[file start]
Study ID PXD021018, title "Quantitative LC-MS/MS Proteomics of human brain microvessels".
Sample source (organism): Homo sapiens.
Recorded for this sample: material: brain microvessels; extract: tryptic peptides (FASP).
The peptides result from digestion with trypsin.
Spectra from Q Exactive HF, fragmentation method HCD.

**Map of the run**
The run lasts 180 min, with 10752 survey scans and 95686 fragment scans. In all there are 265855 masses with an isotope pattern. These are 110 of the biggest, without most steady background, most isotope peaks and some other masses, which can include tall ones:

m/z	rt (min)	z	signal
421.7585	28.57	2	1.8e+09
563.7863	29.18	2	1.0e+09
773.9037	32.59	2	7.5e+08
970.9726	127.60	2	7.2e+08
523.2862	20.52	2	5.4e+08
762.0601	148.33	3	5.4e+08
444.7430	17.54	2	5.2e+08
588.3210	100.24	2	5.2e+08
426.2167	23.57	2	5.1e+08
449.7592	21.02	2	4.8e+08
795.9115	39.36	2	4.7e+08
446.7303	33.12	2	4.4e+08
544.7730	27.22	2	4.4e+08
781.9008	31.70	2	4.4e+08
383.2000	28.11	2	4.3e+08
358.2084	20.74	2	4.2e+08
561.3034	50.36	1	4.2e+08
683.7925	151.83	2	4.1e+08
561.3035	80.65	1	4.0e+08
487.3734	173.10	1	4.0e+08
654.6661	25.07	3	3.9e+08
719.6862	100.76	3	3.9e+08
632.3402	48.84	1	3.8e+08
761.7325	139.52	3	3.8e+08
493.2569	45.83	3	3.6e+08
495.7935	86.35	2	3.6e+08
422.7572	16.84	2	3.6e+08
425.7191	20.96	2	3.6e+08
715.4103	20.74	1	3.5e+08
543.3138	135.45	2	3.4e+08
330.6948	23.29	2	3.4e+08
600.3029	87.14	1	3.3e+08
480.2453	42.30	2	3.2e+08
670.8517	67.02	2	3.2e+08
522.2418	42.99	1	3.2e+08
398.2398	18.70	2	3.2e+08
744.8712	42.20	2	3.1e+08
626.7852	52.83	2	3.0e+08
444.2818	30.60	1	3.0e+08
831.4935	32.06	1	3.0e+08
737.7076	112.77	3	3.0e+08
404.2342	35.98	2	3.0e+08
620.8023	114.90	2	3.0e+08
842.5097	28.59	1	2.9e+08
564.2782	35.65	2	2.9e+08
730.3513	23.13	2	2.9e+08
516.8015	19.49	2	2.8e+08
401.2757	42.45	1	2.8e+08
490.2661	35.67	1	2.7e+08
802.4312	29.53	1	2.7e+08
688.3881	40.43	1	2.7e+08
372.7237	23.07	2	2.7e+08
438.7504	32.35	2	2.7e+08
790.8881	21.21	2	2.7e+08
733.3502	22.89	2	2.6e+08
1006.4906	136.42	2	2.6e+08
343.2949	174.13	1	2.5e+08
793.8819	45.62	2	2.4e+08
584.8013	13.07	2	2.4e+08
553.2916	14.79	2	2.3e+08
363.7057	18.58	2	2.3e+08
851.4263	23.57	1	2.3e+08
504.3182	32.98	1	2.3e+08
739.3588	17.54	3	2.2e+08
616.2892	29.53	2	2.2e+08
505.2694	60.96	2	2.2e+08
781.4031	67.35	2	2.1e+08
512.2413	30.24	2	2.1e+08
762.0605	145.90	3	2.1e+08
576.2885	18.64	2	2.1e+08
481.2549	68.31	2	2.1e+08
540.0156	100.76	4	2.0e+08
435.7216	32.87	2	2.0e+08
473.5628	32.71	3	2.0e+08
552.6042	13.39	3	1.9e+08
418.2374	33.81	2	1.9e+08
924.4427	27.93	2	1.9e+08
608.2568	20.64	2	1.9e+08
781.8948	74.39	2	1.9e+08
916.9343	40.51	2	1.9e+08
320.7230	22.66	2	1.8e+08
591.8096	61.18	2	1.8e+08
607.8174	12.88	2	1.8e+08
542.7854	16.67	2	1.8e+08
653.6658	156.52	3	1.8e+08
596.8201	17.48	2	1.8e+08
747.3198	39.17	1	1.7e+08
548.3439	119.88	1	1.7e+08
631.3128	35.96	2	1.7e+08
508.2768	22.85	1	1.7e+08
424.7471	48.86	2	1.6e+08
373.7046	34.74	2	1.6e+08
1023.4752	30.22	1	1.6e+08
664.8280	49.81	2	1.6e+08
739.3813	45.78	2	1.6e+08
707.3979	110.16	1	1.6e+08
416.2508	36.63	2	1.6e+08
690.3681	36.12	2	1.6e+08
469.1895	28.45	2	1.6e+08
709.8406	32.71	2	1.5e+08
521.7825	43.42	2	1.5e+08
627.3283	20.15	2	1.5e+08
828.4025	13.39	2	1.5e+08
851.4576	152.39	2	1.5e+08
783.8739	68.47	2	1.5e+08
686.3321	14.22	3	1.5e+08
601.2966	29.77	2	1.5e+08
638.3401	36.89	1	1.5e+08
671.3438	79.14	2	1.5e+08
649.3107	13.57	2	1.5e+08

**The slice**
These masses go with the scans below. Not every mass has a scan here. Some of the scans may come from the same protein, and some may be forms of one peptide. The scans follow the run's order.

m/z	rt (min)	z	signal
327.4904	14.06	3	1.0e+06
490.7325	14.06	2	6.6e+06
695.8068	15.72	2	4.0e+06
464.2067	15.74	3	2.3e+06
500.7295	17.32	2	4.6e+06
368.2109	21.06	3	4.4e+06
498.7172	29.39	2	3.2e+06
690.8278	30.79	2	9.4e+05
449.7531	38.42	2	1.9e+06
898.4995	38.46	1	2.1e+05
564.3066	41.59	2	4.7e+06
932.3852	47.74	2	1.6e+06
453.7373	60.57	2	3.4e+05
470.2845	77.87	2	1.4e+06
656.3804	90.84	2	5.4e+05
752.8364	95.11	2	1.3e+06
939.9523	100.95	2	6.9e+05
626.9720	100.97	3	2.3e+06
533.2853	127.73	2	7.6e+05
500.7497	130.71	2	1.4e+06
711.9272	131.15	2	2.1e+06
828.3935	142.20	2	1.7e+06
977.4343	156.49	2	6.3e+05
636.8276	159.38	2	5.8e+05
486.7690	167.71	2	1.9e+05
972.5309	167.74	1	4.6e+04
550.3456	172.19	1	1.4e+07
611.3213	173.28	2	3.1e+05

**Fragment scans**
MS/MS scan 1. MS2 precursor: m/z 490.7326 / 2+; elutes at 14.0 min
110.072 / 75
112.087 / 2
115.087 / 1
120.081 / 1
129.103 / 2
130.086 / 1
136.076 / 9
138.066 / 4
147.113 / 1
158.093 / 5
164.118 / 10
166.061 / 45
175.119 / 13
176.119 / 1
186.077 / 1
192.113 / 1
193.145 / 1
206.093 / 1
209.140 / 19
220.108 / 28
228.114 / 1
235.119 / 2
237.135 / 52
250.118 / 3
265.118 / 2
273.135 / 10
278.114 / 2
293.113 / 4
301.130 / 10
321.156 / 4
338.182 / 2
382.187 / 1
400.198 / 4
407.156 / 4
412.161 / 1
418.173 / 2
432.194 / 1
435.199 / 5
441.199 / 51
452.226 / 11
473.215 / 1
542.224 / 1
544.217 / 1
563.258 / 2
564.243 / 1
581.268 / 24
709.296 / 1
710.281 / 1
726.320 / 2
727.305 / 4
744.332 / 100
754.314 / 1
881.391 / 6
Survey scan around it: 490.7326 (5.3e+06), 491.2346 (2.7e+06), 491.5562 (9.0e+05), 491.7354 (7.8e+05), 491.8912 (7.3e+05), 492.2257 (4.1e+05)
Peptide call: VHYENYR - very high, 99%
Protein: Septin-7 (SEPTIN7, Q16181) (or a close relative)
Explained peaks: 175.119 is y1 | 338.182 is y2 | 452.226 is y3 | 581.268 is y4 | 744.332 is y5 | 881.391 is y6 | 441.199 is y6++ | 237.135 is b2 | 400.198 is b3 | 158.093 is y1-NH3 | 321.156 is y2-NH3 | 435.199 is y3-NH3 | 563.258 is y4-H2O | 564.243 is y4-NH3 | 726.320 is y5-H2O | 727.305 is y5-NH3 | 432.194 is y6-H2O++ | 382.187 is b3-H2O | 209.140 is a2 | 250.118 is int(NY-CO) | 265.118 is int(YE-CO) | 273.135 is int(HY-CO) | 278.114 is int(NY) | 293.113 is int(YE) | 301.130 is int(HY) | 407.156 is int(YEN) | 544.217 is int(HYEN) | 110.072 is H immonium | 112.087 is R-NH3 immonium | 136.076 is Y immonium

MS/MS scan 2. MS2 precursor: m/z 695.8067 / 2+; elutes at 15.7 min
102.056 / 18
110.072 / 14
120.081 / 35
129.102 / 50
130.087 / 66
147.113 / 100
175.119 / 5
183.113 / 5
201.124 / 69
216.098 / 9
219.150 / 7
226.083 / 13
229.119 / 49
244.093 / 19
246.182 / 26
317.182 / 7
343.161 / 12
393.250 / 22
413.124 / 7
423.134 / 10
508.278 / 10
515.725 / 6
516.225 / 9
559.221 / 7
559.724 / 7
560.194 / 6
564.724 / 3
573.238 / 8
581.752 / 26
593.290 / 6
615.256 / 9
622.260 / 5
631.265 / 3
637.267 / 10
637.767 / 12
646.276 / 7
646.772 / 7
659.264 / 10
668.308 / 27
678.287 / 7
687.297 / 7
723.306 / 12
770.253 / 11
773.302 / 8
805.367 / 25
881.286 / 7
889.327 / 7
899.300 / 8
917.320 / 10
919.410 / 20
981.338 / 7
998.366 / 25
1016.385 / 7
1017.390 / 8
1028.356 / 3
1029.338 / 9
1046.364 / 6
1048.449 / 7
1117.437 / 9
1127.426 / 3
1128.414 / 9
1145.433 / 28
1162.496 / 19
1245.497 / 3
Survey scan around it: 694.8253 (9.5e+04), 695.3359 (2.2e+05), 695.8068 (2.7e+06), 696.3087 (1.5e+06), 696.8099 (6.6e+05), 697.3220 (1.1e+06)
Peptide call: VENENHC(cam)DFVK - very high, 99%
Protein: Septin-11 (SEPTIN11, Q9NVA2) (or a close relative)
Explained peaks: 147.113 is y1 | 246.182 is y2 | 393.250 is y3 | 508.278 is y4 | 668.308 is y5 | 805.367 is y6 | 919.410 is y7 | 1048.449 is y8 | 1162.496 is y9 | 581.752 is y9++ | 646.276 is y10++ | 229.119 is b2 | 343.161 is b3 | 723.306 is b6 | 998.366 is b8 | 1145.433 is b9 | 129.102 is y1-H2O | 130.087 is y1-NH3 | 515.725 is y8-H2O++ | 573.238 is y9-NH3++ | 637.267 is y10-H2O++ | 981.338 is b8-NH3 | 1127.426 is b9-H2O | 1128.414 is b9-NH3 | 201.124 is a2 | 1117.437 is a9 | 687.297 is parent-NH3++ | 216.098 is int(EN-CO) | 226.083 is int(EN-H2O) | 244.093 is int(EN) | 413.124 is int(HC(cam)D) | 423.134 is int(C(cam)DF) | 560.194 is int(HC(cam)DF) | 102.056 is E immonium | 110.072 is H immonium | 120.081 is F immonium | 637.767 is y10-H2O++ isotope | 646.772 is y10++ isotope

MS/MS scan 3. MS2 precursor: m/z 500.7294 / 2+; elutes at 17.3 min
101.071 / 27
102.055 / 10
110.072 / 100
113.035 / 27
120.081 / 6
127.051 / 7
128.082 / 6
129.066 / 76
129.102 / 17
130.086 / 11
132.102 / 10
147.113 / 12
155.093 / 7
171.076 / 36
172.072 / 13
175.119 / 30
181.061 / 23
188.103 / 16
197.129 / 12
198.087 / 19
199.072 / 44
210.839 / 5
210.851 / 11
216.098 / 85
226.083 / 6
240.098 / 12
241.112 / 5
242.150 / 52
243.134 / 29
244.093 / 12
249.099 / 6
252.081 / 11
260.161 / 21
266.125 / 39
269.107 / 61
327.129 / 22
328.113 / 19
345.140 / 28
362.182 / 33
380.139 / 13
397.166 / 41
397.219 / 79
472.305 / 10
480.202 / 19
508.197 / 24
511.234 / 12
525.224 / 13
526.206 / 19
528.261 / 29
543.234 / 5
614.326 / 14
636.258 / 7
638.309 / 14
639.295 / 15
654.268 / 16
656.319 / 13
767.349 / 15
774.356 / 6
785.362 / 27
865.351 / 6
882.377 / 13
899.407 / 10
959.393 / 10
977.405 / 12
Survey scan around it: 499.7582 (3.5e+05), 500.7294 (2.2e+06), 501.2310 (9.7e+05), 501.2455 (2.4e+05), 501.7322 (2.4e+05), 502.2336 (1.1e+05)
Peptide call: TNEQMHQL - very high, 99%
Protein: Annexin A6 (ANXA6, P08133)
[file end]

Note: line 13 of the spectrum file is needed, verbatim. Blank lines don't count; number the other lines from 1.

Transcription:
523.2862	20.52	2	5.4e+08